PHOENIX (AP) — A badly injured priest managed to administer last rites to his dying fellow clergyman who was fatally shot in a nighttime attack at their Roman Catholic church in downtown Phoenix as police rushed to the scene after the man also called 911.
Authorities had no suspects or solid leads as of Thursday afternoon. They searched the neighborhood, interviewed the injured priest and examined physical evidence from the scene. Investigators said they are unsure how many attackers were involved or if robbery was the motive.
A 2003 Mazda belonging to the Rev. Kenneth Walker, who died late Wednesday at a hospital, was found abandoned a few blocks from the church. Police were investigating whether the suspect or suspects took the vehicle and left it behind after the crime. Authorities were examining the vehicle for clues.
Police Chief Daniel Garcia called the attack a “tragic and appalling criminal violation.”
As police investigated the crime scene at the church, about a dozen parishioners gathered across the street, kneeling on the sidewalk and reciting the rosary in response to the loss of their beloved clergyman. A bouquet of flowers and a photograph of Walker, 28, lay on the sidewalk.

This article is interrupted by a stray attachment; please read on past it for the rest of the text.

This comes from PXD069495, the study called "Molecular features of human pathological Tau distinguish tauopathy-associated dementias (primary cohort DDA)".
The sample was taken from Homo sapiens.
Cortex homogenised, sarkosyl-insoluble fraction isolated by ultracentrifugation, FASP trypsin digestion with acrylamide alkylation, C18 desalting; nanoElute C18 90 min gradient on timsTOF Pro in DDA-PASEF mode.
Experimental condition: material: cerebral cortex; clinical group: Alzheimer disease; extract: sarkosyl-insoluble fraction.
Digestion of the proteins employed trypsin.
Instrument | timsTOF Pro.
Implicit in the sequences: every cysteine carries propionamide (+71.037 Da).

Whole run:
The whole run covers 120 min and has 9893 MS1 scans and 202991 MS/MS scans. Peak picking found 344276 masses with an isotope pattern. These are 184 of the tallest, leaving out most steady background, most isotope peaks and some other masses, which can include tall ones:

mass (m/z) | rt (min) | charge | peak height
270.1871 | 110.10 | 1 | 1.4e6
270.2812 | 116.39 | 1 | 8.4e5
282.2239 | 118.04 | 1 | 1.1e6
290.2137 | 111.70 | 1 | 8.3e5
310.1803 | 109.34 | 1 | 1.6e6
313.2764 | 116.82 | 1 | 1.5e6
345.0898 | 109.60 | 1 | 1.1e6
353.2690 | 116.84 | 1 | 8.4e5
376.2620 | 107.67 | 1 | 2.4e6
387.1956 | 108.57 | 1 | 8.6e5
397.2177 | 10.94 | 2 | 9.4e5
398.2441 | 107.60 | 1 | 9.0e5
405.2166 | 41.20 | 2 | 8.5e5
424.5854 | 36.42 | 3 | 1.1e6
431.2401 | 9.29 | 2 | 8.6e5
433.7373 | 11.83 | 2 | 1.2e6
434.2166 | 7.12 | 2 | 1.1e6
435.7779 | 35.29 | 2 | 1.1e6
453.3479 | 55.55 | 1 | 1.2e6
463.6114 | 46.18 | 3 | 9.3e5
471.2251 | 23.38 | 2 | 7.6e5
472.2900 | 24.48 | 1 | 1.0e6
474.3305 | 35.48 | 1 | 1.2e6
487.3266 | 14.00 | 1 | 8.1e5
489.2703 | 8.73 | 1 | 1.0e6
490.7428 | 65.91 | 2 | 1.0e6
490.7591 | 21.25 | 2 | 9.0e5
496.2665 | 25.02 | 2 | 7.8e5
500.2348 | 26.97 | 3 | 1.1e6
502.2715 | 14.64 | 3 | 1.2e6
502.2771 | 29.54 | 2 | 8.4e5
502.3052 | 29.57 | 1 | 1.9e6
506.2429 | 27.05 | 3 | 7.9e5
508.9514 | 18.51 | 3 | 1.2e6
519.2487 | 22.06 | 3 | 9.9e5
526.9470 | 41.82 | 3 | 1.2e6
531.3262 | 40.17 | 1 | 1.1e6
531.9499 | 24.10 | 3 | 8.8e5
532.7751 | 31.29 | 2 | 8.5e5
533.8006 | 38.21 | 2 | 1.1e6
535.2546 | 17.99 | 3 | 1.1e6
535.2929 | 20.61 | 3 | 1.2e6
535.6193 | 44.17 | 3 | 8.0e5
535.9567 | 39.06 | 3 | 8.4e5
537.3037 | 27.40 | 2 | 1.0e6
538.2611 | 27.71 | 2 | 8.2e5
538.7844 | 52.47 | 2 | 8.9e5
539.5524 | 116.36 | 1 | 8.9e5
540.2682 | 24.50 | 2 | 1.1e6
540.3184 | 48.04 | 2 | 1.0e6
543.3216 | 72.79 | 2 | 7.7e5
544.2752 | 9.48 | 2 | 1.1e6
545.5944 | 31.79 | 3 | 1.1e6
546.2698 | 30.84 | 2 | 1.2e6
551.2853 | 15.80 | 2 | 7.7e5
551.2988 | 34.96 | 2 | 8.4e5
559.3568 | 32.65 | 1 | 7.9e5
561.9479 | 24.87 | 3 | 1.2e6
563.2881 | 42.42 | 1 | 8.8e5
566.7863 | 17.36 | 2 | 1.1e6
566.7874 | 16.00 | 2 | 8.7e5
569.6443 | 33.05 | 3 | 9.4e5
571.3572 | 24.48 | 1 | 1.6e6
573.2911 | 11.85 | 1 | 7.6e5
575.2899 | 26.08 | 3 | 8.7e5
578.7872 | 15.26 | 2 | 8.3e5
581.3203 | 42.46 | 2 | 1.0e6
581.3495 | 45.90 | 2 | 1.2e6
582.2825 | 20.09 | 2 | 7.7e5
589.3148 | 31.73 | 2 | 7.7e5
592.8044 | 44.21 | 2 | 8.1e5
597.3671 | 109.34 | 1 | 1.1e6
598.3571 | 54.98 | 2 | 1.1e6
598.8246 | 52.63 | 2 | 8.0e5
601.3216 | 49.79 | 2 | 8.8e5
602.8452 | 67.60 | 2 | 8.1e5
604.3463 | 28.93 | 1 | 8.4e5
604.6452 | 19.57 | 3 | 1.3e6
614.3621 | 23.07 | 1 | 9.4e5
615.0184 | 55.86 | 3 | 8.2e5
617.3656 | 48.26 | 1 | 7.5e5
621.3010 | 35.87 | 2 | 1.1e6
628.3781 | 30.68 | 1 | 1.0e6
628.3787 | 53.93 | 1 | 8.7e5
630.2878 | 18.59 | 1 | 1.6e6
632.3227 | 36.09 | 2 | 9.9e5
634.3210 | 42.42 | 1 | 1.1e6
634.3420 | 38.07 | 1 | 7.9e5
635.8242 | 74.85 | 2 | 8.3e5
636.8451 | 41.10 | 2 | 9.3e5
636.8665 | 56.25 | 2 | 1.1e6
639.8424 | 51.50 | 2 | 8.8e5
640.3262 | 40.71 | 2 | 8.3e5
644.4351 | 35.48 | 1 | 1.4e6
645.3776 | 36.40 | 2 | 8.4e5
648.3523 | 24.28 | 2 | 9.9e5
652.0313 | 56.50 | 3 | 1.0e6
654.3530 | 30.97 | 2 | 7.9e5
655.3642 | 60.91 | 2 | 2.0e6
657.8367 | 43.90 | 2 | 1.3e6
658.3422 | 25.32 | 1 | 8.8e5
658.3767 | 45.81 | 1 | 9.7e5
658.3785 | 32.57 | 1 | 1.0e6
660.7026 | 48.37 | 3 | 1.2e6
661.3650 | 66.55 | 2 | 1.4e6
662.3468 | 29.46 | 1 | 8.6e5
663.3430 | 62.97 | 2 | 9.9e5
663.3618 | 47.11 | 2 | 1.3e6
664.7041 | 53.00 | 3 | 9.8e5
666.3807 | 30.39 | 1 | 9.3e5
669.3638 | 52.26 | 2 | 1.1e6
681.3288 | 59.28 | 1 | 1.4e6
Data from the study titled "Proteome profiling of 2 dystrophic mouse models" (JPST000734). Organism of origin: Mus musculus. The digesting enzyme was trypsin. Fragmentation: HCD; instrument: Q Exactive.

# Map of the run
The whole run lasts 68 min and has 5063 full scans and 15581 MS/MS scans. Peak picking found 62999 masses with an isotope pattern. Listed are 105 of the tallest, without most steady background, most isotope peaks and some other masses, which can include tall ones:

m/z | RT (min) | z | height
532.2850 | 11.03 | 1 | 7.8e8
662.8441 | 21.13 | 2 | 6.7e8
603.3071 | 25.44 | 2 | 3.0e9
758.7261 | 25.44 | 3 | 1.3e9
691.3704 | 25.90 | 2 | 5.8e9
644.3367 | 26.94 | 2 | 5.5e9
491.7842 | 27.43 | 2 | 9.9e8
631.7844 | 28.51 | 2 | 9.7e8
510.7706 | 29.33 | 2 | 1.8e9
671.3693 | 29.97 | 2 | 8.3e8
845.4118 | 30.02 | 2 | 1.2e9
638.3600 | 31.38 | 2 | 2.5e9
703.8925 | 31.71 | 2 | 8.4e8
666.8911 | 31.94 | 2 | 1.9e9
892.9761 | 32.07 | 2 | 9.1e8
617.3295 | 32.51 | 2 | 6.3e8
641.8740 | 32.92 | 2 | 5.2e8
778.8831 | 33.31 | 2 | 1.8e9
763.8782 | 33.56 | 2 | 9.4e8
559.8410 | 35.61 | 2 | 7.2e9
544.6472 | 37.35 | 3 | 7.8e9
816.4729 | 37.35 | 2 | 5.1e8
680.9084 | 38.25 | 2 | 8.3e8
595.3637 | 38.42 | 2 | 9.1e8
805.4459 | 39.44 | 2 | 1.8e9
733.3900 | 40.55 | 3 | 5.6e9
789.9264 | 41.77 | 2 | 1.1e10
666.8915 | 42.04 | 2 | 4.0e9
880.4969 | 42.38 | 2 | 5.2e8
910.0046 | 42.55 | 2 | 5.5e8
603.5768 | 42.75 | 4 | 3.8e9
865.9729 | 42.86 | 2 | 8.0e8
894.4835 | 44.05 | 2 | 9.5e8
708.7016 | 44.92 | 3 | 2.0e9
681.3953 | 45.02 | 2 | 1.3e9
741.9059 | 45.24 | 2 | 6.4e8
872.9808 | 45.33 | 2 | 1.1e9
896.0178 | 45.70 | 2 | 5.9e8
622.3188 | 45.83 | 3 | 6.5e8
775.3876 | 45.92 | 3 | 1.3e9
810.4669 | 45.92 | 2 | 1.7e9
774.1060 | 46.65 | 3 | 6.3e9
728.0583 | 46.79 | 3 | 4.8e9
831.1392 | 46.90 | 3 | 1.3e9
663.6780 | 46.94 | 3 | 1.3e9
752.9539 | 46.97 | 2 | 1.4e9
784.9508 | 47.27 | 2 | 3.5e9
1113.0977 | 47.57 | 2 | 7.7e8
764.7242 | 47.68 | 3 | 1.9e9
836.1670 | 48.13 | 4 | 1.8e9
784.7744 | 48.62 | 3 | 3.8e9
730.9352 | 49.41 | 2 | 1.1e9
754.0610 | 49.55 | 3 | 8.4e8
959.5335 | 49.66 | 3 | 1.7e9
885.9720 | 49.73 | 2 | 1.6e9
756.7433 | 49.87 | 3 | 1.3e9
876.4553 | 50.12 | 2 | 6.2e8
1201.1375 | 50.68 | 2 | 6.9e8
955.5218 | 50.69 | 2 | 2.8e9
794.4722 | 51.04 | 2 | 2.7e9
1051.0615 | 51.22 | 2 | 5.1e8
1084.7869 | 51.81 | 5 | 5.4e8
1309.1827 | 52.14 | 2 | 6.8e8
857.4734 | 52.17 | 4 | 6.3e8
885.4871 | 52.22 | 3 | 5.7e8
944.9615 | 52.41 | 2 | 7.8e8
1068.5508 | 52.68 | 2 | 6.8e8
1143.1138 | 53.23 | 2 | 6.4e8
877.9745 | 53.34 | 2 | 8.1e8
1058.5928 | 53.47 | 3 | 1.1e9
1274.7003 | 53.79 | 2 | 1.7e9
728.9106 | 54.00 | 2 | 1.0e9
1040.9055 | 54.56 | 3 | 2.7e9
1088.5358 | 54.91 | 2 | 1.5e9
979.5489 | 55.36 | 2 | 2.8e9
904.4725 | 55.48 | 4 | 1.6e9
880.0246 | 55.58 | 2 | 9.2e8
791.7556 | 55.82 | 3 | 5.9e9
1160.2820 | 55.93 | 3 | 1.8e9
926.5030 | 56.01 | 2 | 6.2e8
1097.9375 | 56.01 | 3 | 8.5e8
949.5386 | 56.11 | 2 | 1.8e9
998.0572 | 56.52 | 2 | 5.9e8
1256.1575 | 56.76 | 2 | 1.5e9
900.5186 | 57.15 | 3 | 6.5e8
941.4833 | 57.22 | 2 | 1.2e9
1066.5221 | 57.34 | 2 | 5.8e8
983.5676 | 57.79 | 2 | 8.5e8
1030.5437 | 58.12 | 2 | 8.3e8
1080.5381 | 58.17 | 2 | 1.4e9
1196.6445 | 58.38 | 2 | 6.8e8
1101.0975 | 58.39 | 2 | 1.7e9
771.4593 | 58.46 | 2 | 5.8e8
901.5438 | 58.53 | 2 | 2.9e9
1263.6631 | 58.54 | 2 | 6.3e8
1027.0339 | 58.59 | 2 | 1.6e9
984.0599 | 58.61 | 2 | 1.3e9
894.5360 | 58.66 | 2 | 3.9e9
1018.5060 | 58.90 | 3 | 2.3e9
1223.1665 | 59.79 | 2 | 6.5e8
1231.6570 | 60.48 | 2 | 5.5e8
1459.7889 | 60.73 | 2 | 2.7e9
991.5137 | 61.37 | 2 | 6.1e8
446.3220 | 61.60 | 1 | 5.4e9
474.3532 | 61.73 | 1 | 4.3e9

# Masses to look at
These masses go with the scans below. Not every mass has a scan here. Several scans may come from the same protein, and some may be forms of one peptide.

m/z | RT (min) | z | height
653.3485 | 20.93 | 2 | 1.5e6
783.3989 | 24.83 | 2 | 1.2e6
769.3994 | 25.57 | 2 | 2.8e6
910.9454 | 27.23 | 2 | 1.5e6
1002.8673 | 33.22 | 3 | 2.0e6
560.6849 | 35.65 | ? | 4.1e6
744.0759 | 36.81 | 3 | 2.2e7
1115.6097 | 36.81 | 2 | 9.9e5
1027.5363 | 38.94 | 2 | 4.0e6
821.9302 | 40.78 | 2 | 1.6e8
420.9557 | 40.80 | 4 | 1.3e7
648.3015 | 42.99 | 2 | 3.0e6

The Rev. Joseph Terra, 56, was hospitalized in critical condition with unspecified injuries. The two priests lived at the church.
Terra called 911 to report a burglary at the Mother of Mercy Mission near the state Capitol around 9:30 p.m. Wednesday and administered last rites to the wounded Walker while waiting for police to arrive.
The Rev. Fred Adamson, vicar general of the Phoenix Diocese, said the act brought a “great deal of comfort and consolation to us as Catholics that he was able to extend that in his own suffering.”
Deacon Jim Trant, of the Diocese of Phoenix, speculated that the suspect or suspects may have just knocked on the church door, and the priests let them in.